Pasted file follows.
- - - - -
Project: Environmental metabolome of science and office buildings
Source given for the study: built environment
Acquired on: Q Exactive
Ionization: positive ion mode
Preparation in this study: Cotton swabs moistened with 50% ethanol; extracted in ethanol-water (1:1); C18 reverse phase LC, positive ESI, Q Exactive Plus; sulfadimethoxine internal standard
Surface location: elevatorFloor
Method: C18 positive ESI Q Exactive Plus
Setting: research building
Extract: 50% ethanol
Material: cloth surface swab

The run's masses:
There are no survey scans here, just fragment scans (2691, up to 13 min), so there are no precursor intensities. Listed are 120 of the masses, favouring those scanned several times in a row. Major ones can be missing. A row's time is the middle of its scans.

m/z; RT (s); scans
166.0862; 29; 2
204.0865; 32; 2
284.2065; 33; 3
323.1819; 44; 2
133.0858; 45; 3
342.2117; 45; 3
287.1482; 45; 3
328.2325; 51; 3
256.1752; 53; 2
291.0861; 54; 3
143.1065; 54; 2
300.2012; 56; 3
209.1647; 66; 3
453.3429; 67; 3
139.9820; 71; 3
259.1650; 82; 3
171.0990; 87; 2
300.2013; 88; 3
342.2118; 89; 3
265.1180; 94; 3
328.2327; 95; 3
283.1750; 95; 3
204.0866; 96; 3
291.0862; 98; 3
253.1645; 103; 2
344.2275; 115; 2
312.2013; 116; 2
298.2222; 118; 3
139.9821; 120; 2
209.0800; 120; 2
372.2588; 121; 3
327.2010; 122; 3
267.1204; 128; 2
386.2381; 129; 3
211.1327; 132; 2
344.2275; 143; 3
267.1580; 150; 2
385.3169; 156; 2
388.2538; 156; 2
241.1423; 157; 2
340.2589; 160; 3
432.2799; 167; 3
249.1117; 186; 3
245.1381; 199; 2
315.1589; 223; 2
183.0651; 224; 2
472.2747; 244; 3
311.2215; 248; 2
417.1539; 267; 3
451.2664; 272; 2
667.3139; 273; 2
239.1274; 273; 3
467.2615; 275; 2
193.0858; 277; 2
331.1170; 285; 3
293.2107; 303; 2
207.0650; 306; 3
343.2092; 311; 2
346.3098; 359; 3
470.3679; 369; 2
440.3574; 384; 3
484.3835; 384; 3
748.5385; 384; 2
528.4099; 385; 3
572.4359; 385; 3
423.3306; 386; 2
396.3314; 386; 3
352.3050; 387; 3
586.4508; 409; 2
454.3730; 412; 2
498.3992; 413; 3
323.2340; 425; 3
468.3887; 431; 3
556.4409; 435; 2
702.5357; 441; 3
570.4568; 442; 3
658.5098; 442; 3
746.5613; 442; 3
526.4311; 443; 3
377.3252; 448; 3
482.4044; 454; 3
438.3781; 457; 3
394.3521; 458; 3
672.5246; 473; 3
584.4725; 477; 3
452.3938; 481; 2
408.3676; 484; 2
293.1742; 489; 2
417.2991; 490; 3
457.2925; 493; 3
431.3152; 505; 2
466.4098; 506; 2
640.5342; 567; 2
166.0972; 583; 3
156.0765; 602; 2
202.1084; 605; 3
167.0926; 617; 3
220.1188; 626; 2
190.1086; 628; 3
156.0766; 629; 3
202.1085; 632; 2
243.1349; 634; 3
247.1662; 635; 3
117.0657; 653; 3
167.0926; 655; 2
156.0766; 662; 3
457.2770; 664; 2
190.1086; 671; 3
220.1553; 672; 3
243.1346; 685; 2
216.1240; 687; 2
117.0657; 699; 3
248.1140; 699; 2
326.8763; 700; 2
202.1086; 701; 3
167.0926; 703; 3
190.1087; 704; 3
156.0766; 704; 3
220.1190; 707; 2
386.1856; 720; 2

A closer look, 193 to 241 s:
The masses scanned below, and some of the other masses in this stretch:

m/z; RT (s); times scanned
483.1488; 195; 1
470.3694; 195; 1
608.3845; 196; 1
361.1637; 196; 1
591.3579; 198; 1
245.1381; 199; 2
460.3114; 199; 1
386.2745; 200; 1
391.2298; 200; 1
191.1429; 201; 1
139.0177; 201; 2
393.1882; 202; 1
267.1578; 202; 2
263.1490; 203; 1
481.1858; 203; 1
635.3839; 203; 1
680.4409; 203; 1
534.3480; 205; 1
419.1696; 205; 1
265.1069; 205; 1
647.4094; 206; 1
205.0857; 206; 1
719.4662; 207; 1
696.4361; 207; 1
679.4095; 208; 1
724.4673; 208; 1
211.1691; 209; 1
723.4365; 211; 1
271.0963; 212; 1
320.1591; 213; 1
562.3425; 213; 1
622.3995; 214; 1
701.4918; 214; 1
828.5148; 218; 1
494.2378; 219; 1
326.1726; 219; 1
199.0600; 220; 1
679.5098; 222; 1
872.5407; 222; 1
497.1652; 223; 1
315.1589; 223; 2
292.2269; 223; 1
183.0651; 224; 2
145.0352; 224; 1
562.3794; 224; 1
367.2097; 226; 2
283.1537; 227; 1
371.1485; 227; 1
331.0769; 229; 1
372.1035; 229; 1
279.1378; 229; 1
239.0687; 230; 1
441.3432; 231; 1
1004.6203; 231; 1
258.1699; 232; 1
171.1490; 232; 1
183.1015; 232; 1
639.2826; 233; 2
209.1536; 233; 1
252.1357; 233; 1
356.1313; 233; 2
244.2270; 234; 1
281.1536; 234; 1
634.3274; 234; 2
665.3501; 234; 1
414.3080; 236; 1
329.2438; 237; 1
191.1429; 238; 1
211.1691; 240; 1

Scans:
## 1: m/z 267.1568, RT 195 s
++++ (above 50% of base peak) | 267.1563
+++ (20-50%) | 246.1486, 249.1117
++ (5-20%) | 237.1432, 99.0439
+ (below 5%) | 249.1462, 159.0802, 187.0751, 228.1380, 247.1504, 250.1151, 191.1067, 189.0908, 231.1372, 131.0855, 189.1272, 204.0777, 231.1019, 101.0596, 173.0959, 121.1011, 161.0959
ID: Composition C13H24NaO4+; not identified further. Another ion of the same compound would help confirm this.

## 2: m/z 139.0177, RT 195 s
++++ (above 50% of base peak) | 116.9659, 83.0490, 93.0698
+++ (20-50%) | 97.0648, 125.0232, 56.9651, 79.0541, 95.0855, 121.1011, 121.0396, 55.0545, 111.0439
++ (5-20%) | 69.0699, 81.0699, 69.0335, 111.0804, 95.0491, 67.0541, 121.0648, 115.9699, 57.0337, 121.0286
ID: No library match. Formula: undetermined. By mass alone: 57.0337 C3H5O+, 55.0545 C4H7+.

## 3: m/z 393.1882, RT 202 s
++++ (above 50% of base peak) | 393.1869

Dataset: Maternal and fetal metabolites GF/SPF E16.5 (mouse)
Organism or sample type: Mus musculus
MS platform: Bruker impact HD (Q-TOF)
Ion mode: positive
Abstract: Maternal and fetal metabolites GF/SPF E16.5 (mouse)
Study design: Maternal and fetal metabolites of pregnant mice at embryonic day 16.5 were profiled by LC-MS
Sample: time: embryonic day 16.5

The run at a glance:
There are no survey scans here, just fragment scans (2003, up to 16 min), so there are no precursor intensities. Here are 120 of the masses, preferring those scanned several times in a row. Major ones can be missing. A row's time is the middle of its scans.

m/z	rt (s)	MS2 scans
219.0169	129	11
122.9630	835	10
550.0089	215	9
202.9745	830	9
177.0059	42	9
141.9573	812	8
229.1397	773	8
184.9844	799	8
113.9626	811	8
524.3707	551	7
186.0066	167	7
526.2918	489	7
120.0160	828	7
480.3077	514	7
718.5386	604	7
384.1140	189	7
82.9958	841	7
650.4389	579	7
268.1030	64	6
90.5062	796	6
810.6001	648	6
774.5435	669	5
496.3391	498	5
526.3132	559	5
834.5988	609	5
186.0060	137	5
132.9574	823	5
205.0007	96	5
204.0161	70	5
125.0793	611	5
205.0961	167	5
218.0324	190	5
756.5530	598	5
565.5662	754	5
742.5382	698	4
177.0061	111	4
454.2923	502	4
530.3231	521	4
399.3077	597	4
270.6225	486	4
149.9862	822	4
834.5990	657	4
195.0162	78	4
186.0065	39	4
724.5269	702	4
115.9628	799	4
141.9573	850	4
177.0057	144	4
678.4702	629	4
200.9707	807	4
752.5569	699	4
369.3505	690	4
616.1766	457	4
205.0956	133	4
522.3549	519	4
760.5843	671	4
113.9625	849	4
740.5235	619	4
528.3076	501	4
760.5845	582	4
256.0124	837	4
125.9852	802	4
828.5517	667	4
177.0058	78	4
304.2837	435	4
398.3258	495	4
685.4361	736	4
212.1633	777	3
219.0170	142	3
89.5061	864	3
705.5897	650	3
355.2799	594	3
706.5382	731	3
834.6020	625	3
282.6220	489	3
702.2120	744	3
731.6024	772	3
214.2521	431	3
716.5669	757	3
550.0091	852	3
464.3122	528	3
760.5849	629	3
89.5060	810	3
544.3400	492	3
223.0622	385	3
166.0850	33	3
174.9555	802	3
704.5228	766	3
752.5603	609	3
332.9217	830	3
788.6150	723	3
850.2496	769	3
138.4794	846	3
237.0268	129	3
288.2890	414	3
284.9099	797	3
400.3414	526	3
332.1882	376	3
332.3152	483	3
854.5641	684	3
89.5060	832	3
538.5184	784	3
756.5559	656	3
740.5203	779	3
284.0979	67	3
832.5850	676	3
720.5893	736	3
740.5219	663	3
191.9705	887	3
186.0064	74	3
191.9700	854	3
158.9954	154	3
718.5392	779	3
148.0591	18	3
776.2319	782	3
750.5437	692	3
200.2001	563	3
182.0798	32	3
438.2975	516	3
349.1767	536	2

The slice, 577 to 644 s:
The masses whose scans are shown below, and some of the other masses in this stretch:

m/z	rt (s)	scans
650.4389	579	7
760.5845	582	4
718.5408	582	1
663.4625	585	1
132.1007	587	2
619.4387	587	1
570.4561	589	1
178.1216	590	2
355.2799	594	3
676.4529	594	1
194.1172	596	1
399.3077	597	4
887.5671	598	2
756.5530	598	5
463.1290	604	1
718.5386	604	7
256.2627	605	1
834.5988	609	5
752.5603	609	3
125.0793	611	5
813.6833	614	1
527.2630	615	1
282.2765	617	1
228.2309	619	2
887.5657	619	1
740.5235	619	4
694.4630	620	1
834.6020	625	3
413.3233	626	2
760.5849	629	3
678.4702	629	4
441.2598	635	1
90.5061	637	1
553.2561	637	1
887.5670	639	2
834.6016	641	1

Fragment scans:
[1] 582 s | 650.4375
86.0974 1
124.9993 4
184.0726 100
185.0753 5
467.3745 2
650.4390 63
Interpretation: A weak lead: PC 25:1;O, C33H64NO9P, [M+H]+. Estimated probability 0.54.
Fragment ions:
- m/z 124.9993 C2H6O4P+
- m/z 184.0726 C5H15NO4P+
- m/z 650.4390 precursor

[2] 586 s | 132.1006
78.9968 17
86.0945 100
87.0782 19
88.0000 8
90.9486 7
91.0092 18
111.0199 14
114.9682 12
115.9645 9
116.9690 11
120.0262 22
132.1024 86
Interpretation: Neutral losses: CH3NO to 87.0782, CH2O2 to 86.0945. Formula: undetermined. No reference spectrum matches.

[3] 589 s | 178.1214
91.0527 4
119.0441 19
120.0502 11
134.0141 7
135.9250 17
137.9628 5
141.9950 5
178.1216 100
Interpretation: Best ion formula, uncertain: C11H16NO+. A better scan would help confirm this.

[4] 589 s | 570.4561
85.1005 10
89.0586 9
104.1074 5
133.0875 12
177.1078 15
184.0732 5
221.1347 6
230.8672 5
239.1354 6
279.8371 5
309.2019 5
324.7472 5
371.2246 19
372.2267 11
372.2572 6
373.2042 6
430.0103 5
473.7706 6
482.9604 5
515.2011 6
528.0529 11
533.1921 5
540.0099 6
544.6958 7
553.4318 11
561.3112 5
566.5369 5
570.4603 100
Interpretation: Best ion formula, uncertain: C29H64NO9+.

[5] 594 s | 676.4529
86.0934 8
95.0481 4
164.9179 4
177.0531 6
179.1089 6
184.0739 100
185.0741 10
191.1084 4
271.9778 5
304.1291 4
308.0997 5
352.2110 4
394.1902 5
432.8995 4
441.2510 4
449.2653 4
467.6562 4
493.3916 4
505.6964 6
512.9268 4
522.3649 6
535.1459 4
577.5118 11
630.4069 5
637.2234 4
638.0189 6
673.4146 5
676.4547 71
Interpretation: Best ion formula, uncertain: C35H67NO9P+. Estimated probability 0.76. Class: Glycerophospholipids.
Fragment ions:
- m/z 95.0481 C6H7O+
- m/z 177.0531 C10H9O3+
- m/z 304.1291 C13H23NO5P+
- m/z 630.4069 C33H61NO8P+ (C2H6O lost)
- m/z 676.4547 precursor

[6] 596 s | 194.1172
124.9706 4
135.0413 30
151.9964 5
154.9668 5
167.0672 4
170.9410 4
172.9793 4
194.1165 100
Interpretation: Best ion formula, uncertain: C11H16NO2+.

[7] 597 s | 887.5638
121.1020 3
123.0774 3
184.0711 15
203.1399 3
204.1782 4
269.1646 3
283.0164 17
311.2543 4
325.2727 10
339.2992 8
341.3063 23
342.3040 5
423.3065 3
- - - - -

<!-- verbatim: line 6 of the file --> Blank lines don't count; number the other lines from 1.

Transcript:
Surface location: elevatorFloor